“’Hen party’ is what I call it,” Tom interjected. Heather cuffed him on the arm. “Ouch! Watch it. That’s my soldering hand. I may need that to get Jack’s Kenwood going if the power ever comes back on.”

“So you were both licensed before you got married?” Jack asked. “Was that how you two met? I didn’t see that as a benefit in any of the ARRL propaganda I read. Finding your soul mate through amateur radio.”

Tom and Heather both laughed.

“I was that stereotypical geek,” Tom said. “For as long as I can remember, I loved taking things apart and figuring out how they worked. I read an article in a magazine about amateur radio and I was hooked. There was a guy several blocks away that had a tower and beam in his backyard and, even though I was a bashful lad, I walked right up and rang his doorbell. Thank goodness, he didn’t shoo me away like the pest I was. His wife made cookies while we went to his shack for a tour. He worked—I don’t remember for sure—but I think it was DX. Of course, the next county would have been DX to me. Throwing out a radio signal that could tickle somebody’s antenna halfway around the world was nothing short of magic to me. Next thing I knew, I was going to club meetings, studying, building power supplies and a little one-tube transmitter and about the ugliest antennas you’ve ever seen, and then I had my ticket. There were years I was less active than others, what with girls and cars and high school and then going away to college, but little did I know where this hobby would eventually lead me and how it would disrupt my life.”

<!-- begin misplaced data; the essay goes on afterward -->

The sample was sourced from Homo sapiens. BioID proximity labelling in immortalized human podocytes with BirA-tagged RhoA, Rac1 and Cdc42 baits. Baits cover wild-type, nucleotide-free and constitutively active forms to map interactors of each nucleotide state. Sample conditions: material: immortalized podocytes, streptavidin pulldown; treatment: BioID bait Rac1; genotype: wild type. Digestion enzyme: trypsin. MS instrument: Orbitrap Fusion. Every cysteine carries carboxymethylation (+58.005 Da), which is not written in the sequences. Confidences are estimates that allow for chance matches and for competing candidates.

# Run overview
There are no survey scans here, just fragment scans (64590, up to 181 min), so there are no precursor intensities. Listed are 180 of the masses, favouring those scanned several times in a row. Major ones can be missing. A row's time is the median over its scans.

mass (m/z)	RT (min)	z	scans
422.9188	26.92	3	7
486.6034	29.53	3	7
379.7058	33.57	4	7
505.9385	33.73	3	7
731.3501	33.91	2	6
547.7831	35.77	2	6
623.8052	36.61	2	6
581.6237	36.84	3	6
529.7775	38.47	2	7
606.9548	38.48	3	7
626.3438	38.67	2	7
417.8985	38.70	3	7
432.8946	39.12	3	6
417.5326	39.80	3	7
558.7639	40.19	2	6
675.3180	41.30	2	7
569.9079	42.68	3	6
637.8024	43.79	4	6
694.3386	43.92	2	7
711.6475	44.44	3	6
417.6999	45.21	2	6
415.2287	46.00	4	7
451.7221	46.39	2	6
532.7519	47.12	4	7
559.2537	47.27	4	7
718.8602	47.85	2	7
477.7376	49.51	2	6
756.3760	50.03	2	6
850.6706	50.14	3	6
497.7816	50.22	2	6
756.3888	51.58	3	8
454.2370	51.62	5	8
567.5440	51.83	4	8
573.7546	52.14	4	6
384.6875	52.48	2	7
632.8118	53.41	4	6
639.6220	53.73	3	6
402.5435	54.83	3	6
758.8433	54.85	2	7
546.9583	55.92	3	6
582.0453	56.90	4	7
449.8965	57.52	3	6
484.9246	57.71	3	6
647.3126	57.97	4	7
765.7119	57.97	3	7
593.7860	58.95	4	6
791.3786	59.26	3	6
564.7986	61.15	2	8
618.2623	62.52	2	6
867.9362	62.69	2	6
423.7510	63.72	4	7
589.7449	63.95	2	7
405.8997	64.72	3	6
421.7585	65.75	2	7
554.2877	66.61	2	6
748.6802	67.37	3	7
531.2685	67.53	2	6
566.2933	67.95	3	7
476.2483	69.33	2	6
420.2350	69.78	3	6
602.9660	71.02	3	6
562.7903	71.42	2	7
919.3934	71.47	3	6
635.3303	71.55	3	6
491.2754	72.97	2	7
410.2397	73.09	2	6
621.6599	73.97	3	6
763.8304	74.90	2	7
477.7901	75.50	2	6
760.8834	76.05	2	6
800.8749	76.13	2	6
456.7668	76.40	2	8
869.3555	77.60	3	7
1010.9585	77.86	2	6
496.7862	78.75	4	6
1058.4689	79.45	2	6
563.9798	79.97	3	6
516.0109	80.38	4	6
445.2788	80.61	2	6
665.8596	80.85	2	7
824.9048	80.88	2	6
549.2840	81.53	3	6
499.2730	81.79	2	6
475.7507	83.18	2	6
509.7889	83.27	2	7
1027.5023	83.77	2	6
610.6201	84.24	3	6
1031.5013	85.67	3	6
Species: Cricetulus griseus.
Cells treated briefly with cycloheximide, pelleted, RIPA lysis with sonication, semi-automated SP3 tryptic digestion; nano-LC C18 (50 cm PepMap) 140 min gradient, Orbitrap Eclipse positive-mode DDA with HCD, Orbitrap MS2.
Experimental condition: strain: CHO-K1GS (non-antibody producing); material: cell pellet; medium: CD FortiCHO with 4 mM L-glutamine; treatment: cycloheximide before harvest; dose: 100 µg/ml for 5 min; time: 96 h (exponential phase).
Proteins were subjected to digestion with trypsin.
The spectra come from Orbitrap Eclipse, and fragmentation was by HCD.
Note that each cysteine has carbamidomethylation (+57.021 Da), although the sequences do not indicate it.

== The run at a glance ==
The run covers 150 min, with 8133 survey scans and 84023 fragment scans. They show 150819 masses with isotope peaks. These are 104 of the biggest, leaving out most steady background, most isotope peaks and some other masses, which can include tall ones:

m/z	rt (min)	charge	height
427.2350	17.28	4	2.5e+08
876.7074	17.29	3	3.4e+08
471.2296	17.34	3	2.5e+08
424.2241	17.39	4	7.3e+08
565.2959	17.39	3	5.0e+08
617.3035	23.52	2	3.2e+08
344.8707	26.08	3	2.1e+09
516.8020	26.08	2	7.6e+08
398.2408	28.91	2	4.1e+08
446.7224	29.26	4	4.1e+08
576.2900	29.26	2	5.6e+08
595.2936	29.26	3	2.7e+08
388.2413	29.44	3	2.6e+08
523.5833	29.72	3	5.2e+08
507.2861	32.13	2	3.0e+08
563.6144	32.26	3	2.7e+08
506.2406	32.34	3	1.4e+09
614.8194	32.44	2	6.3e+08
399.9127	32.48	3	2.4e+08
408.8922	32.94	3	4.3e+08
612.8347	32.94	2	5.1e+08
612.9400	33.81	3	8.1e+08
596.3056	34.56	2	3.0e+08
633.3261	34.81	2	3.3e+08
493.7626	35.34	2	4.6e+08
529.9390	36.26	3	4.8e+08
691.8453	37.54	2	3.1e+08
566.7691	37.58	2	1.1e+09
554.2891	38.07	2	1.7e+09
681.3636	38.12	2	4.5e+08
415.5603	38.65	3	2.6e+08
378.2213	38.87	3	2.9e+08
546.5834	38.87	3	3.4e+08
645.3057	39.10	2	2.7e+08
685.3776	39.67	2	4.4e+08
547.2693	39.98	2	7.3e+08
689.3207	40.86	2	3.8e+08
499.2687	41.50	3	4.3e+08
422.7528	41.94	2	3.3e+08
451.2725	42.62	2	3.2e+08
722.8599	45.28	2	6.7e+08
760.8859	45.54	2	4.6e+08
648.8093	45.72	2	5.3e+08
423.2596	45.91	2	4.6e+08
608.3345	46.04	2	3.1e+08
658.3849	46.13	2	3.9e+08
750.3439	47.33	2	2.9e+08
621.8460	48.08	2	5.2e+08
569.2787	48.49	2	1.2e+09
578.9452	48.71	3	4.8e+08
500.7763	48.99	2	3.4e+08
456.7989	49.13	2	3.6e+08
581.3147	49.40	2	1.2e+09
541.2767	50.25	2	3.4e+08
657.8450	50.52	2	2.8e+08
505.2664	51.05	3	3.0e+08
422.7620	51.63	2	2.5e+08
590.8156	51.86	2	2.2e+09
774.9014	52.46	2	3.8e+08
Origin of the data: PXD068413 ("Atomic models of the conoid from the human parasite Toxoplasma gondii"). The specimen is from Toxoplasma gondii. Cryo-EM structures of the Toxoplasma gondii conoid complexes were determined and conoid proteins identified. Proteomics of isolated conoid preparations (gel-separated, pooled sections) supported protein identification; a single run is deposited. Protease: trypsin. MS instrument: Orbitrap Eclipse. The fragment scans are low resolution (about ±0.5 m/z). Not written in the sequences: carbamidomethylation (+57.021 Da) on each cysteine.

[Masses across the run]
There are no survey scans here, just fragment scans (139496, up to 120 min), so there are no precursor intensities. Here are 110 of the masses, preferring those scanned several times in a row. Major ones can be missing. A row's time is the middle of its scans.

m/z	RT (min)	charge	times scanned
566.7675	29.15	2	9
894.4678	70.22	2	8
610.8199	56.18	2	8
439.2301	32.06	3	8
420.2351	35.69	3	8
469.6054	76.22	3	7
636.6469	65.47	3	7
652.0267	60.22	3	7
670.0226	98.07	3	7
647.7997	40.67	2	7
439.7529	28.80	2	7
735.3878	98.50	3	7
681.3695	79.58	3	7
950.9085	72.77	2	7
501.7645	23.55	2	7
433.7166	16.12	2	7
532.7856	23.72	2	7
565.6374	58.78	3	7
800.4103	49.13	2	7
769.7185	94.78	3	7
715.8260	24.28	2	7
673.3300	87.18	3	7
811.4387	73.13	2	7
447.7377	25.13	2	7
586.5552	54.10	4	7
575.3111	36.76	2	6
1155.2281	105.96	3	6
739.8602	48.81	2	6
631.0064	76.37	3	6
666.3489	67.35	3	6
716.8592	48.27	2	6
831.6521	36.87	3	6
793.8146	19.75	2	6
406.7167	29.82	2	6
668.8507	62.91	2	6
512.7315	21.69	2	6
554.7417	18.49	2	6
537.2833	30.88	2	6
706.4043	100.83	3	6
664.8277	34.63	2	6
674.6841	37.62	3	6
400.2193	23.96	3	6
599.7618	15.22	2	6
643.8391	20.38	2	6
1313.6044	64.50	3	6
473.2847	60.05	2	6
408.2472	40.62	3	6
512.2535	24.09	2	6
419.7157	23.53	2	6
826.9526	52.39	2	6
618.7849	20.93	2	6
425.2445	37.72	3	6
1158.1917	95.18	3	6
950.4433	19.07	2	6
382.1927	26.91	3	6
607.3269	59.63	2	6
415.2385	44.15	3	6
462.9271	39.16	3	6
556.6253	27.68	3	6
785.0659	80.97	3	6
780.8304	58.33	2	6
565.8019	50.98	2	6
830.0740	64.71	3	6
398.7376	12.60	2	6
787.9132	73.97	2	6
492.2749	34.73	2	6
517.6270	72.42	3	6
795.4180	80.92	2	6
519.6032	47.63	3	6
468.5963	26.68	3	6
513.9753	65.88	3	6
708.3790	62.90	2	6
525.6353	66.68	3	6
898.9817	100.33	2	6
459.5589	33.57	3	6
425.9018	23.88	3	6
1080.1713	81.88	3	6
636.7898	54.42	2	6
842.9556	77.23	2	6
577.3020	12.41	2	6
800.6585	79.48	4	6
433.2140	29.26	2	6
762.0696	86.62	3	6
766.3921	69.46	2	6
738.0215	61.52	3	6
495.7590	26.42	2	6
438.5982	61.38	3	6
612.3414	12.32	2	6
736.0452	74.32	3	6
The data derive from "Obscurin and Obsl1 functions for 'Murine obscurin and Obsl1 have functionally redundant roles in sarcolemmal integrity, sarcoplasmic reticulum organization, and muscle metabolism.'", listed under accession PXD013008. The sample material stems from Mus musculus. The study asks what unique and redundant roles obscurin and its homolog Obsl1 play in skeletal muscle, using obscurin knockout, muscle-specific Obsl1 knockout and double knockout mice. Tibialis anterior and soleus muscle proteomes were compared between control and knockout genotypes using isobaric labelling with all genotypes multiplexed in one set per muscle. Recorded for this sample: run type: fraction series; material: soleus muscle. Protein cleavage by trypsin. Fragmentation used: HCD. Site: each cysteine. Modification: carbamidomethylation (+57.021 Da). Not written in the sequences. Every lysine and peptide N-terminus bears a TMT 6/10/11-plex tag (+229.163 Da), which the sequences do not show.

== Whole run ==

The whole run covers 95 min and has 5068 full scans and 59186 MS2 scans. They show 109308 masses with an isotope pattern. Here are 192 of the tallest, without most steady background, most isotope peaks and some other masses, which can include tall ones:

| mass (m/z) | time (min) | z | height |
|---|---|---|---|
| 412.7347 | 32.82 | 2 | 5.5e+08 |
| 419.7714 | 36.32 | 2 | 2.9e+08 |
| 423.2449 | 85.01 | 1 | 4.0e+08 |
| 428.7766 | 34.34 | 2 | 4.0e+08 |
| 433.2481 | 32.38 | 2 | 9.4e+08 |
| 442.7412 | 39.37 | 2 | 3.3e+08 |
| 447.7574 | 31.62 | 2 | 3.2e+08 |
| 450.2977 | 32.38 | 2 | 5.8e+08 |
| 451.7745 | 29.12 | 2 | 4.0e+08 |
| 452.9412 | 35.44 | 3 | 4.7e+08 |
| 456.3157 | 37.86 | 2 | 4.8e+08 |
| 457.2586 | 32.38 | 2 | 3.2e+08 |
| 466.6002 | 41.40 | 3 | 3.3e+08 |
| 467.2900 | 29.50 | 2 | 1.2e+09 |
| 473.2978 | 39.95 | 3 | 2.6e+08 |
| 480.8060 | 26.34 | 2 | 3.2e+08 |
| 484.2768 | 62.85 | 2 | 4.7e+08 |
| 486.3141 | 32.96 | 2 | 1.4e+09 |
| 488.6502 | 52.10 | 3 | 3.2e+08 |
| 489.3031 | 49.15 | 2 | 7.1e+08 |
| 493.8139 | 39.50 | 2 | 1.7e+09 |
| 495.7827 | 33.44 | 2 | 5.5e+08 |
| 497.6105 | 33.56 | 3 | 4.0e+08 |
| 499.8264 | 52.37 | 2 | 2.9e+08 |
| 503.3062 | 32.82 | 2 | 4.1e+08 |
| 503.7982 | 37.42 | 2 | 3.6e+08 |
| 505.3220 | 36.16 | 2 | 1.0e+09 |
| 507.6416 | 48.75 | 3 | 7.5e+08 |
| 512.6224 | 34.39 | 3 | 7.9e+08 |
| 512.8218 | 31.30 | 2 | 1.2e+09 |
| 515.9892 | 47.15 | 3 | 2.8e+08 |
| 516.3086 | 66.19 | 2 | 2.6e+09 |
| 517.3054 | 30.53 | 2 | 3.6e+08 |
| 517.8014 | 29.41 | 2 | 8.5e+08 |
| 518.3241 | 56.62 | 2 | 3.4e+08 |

Heather laughed again.

“That’s where I come into the story.”

“Yep, that’s where this wench rode into my otherwise wonderful life. I was at the university, freshman year, taking that English course that even would-be electronic engineers have to take. I had already noticed the pretty girl who usually sat to my right in that class but since I was still that same shy and retiring type, I didn’t have the gumption to say anything to her. Then, one day I noticed she had an earphone in her ear while the teacher was up there droning on and on about some dead poet or another. She’s listening to the Eagles or the Doors, I thought. Those were rock groups back in the Dark Ages, see. Anyway, I couldn’t decide if that was cool or if she was just a ditzy blonde.”

Heather cuffed him again.

“You never told me you thought I was ditzy!”

He ignored her and went on.

“But then I could see that it was a handi-talkie poking out of her purse. This ditzy blonde—sorry, cute gal—was scanning the two-meter repeaters instead of listening to Professor Calabash.”

Heather laughed.